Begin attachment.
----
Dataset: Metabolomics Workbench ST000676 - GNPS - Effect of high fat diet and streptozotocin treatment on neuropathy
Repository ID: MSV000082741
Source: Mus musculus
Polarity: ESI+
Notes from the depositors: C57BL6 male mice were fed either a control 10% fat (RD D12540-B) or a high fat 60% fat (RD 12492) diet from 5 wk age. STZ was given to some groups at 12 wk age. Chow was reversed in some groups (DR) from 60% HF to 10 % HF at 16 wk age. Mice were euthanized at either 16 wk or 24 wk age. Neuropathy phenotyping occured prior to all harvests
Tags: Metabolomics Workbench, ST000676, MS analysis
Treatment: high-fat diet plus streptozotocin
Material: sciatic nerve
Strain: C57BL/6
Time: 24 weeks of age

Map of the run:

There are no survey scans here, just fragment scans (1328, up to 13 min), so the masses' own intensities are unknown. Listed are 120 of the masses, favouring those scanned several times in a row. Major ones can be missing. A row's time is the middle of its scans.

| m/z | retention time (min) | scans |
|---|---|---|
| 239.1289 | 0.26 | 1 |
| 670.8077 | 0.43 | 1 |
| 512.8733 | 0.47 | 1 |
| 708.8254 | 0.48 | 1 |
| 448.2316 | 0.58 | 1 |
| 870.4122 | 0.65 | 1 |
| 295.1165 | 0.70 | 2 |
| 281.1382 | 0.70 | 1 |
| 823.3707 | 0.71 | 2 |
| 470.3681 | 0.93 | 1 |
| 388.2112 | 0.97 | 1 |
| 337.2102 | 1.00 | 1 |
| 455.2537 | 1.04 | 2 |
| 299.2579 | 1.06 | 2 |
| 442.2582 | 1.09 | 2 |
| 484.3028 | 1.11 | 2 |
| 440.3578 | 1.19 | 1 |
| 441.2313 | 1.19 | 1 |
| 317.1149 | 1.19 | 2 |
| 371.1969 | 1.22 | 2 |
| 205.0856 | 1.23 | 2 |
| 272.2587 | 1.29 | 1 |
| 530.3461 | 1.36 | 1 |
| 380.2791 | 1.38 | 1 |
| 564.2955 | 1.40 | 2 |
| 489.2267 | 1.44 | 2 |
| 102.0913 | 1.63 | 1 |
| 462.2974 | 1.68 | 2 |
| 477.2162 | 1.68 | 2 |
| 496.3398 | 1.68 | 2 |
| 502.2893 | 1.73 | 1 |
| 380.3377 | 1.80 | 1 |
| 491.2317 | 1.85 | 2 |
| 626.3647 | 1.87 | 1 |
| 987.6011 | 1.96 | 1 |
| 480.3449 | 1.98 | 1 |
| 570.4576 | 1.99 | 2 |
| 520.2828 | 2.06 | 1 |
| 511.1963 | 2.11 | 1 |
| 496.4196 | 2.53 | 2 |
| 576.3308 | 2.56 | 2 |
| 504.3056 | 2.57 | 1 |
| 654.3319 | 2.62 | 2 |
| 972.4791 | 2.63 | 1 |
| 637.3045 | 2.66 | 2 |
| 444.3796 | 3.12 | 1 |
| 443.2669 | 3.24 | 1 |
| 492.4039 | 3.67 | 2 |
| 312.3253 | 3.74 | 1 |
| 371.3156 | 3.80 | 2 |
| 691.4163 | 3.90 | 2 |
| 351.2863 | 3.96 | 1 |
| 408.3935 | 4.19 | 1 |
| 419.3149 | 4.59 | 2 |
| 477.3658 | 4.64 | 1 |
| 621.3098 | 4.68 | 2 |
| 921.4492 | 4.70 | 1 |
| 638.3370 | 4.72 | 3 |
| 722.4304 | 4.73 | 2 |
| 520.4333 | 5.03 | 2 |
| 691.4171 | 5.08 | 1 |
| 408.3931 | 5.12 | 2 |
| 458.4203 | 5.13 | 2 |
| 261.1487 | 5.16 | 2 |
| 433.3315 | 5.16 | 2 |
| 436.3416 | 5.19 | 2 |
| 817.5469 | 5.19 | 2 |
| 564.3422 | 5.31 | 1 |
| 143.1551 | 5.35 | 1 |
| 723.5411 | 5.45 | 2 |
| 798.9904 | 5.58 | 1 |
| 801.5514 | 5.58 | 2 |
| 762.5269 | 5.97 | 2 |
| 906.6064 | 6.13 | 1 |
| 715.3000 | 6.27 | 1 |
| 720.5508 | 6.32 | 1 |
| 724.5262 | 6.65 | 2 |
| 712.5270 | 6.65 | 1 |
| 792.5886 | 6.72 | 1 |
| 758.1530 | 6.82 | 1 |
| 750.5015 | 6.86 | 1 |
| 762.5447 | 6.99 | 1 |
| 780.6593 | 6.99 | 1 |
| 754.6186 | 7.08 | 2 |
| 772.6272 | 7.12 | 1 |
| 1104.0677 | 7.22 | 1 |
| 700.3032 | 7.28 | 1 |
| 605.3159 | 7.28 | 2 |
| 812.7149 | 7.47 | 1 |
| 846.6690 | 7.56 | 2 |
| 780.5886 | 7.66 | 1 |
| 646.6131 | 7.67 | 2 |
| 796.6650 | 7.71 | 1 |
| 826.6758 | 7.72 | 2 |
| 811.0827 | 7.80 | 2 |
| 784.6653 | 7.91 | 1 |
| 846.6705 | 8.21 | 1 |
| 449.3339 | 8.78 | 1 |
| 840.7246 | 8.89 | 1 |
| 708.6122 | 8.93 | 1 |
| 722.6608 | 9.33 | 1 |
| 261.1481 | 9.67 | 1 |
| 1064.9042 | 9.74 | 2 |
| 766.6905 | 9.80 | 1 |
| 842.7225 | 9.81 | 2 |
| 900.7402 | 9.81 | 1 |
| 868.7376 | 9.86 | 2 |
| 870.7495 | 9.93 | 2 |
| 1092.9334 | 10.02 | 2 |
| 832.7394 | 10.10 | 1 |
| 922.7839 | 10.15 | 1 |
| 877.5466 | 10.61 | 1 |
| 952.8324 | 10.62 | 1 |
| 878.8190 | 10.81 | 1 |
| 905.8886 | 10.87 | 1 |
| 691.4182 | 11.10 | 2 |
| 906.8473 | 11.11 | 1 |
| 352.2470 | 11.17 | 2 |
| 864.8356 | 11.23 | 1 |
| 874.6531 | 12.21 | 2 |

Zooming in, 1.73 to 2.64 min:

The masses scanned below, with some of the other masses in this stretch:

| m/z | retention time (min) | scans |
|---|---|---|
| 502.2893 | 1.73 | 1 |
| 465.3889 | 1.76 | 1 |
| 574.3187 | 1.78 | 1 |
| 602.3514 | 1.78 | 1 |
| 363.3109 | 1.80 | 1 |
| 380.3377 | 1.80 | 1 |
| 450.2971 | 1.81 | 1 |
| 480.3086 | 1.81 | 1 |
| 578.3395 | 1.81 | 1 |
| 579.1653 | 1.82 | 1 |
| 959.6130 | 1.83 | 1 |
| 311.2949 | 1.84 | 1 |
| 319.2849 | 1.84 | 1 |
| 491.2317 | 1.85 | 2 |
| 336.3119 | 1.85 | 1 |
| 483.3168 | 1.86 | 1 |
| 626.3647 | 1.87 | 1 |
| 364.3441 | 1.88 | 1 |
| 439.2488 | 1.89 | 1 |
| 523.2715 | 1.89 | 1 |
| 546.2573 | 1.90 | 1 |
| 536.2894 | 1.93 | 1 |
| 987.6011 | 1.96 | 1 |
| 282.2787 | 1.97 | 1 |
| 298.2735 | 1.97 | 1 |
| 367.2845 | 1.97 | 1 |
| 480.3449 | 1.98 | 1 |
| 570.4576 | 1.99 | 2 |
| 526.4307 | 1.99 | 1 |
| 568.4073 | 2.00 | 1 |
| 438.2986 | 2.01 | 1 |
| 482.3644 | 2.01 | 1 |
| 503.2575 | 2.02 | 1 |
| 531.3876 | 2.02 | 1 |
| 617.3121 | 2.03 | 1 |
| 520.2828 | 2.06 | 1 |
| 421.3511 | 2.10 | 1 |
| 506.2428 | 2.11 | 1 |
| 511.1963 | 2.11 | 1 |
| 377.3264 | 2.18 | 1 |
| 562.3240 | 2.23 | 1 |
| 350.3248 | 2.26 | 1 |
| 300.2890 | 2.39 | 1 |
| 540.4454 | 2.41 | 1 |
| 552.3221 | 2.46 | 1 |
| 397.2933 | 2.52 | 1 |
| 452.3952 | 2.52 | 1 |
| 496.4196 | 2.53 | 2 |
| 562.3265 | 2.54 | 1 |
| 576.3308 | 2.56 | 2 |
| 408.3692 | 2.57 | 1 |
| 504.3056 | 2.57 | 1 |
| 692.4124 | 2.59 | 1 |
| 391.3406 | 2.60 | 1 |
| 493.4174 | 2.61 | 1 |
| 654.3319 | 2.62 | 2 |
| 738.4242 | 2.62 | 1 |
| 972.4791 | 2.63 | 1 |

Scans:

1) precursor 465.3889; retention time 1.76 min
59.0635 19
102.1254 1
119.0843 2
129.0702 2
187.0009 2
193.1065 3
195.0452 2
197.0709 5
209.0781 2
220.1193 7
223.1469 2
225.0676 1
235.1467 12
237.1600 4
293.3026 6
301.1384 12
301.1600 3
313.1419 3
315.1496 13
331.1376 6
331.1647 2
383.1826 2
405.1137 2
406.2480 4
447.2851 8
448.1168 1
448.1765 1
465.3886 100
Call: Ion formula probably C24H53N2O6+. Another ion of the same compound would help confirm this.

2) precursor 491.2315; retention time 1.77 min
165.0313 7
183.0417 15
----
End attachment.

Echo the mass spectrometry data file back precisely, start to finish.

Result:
Dataset: Metabolomics Workbench ST000676 - GNPS - Effect of high fat diet and streptozotocin treatment on neuropathy
Repository ID: MSV000082741
Source: Mus musculus
Polarity: ESI+
Notes from the depositors: C57BL6 male mice were fed either a control 10% fat (RD D12540-B) or a high fat 60% fat (RD 12492) diet from 5 wk age. STZ was given to some groups at 12 wk age. Chow was reversed in some groups (DR) from 60% HF to 10 % HF at 16 wk age. Mice were euthanized at either 16 wk or 24 wk age. Neuropathy phenotyping occured prior to all harvests
Tags: Metabolomics Workbench, ST000676, MS analysis
Treatment: high-fat diet plus streptozotocin
Material: sciatic nerve
Strain: C57BL/6
Time: 24 weeks of age

Map of the run:

There are no survey scans here, just fragment scans (1328, up to 13 min), so the masses' own intensities are unknown. Listed are 120 of the masses, favouring those scanned several times in a row. Major ones can be missing. A row's time is the middle of its scans.

| m/z | retention time (min) | scans |
|---|---|---|
| 239.1289 | 0.26 | 1 |
| 670.8077 | 0.43 | 1 |
| 512.8733 | 0.47 | 1 |
| 708.8254 | 0.48 | 1 |
| 448.2316 | 0.58 | 1 |
| 870.4122 | 0.65 | 1 |
| 295.1165 | 0.70 | 2 |
| 281.1382 | 0.70 | 1 |
| 823.3707 | 0.71 | 2 |
| 470.3681 | 0.93 | 1 |
| 388.2112 | 0.97 | 1 |
| 337.2102 | 1.00 | 1 |
| 455.2537 | 1.04 | 2 |
| 299.2579 | 1.06 | 2 |
| 442.2582 | 1.09 | 2 |
| 484.3028 | 1.11 | 2 |
| 440.3578 | 1.19 | 1 |
| 441.2313 | 1.19 | 1 |
| 317.1149 | 1.19 | 2 |
| 371.1969 | 1.22 | 2 |
| 205.0856 | 1.23 | 2 |
| 272.2587 | 1.29 | 1 |
| 530.3461 | 1.36 | 1 |
| 380.2791 | 1.38 | 1 |
| 564.2955 | 1.40 | 2 |
| 489.2267 | 1.44 | 2 |
| 102.0913 | 1.63 | 1 |
| 462.2974 | 1.68 | 2 |
| 477.2162 | 1.68 | 2 |
| 496.3398 | 1.68 | 2 |
| 502.2893 | 1.73 | 1 |
| 380.3377 | 1.80 | 1 |
| 491.2317 | 1.85 | 2 |
| 626.3647 | 1.87 | 1 |
| 987.6011 | 1.96 | 1 |
| 480.3449 | 1.98 | 1 |
| 570.4576 | 1.99 | 2 |
| 520.2828 | 2.06 | 1 |
| 511.1963 | 2.11 | 1 |
| 496.4196 | 2.53 | 2 |
| 576.3308 | 2.56 | 2 |
| 504.3056 | 2.57 | 1 |
| 654.3319 | 2.62 | 2 |
| 972.4791 | 2.63 | 1 |
| 637.3045 | 2.66 | 2 |
| 444.3796 | 3.12 | 1 |
| 443.2669 | 3.24 | 1 |
| 492.4039 | 3.67 | 2 |
| 312.3253 | 3.74 | 1 |
| 371.3156 | 3.80 | 2 |
| 691.4163 | 3.90 | 2 |
| 351.2863 | 3.96 | 1 |
| 408.3935 | 4.19 | 1 |
| 419.3149 | 4.59 | 2 |
| 477.3658 | 4.64 | 1 |
| 621.3098 | 4.68 | 2 |
| 921.4492 | 4.70 | 1 |
| 638.3370 | 4.72 | 3 |
| 722.4304 | 4.73 | 2 |
| 520.4333 | 5.03 | 2 |
| 691.4171 | 5.08 | 1 |
| 408.3931 | 5.12 | 2 |
| 458.4203 | 5.13 | 2 |
| 261.1487 | 5.16 | 2 |
| 433.3315 | 5.16 | 2 |
| 436.3416 | 5.19 | 2 |
| 817.5469 | 5.19 | 2 |
| 564.3422 | 5.31 | 1 |
| 143.1551 | 5.35 | 1 |
| 723.5411 | 5.45 | 2 |
| 798.9904 | 5.58 | 1 |
| 801.5514 | 5.58 | 2 |
| 762.5269 | 5.97 | 2 |
| 906.6064 | 6.13 | 1 |
| 715.3000 | 6.27 | 1 |
| 720.5508 | 6.32 | 1 |
| 724.5262 | 6.65 | 2 |
| 712.5270 | 6.65 | 1 |
| 792.5886 | 6.72 | 1 |
| 758.1530 | 6.82 | 1 |
| 750.5015 | 6.86 | 1 |
| 762.5447 | 6.99 | 1 |
| 780.6593 | 6.99 | 1 |
| 754.6186 | 7.08 | 2 |
| 772.6272 | 7.12 | 1 |
| 1104.0677 | 7.22 | 1 |
| 700.3032 | 7.28 | 1 |
| 605.3159 | 7.28 | 2 |
| 812.7149 | 7.47 | 1 |
| 846.6690 | 7.56 | 2 |
| 780.5886 | 7.66 | 1 |
| 646.6131 | 7.67 | 2 |
| 796.6650 | 7.71 | 1 |
| 826.6758 | 7.72 | 2 |
| 811.0827 | 7.80 | 2 |
| 784.6653 | 7.91 | 1 |
| 846.6705 | 8.21 | 1 |
| 449.3339 | 8.78 | 1 |
| 840.7246 | 8.89 | 1 |
| 708.6122 | 8.93 | 1 |
| 722.6608 | 9.33 | 1 |
| 261.1481 | 9.67 | 1 |
| 1064.9042 | 9.74 | 2 |
| 766.6905 | 9.80 | 1 |
| 842.7225 | 9.81 | 2 |
| 900.7402 | 9.81 | 1 |
| 868.7376 | 9.86 | 2 |
| 870.7495 | 9.93 | 2 |
| 1092.9334 | 10.02 | 2 |
| 832.7394 | 10.10 | 1 |
| 922.7839 | 10.15 | 1 |
| 877.5466 | 10.61 | 1 |
| 952.8324 | 10.62 | 1 |
| 878.8190 | 10.81 | 1 |
| 905.8886 | 10.87 | 1 |
| 691.4182 | 11.10 | 2 |
| 906.8473 | 11.11 | 1 |
| 352.2470 | 11.17 | 2 |
| 864.8356 | 11.23 | 1 |
| 874.6531 | 12.21 | 2 |

Zooming in, 1.73 to 2.64 min:

The masses scanned below, with some of the other masses in this stretch:

| m/z | retention time (min) | scans |
|---|---|---|
| 502.2893 | 1.73 | 1 |
| 465.3889 | 1.76 | 1 |
| 574.3187 | 1.78 | 1 |
| 602.3514 | 1.78 | 1 |
| 363.3109 | 1.80 | 1 |
| 380.3377 | 1.80 | 1 |
| 450.2971 | 1.81 | 1 |
| 480.3086 | 1.81 | 1 |
| 578.3395 | 1.81 | 1 |
| 579.1653 | 1.82 | 1 |
| 959.6130 | 1.83 | 1 |
| 311.2949 | 1.84 | 1 |
| 319.2849 | 1.84 | 1 |
| 491.2317 | 1.85 | 2 |
| 336.3119 | 1.85 | 1 |
| 483.3168 | 1.86 | 1 |
| 626.3647 | 1.87 | 1 |
| 364.3441 | 1.88 | 1 |
| 439.2488 | 1.89 | 1 |
| 523.2715 | 1.89 | 1 |
| 546.2573 | 1.90 | 1 |
| 536.2894 | 1.93 | 1 |
| 987.6011 | 1.96 | 1 |
| 282.2787 | 1.97 | 1 |
| 298.2735 | 1.97 | 1 |
| 367.2845 | 1.97 | 1 |
| 480.3449 | 1.98 | 1 |
| 570.4576 | 1.99 | 2 |
| 526.4307 | 1.99 | 1 |
| 568.4073 | 2.00 | 1 |
| 438.2986 | 2.01 | 1 |
| 482.3644 | 2.01 | 1 |
| 503.2575 | 2.02 | 1 |
| 531.3876 | 2.02 | 1 |
| 617.3121 | 2.03 | 1 |
| 520.2828 | 2.06 | 1 |
| 421.3511 | 2.10 | 1 |
| 506.2428 | 2.11 | 1 |
| 511.1963 | 2.11 | 1 |
| 377.3264 | 2.18 | 1 |
| 562.3240 | 2.23 | 1 |
| 350.3248 | 2.26 | 1 |
| 300.2890 | 2.39 | 1 |
| 540.4454 | 2.41 | 1 |
| 552.3221 | 2.46 | 1 |
| 397.2933 | 2.52 | 1 |
| 452.3952 | 2.52 | 1 |
| 496.4196 | 2.53 | 2 |
| 562.3265 | 2.54 | 1 |
| 576.3308 | 2.56 | 2 |
| 408.3692 | 2.57 | 1 |
| 504.3056 | 2.57 | 1 |
| 692.4124 | 2.59 | 1 |
| 391.3406 | 2.60 | 1 |
| 493.4174 | 2.61 | 1 |
| 654.3319 | 2.62 | 2 |
| 738.4242 | 2.62 | 1 |
| 972.4791 | 2.63 | 1 |

Scans:

1) precursor 465.3889; retention time 1.76 min
59.0635 19
102.1254 1
119.0843 2
129.0702 2
187.0009 2
193.1065 3
195.0452 2
197.0709 5
209.0781 2
220.1193 7
223.1469 2
225.0676 1
235.1467 12
237.1600 4
293.3026 6
301.1384 12
301.1600 3
313.1419 3
315.1496 13
331.1376 6
331.1647 2
383.1826 2
405.1137 2
406.2480 4
447.2851 8
448.1168 1
448.1765 1
465.3886 100
Call: Ion formula probably C24H53N2O6+. Another ion of the same compound would help confirm this.

2) precursor 491.2315; retention time 1.77 min
165.0313 7
183.0417 15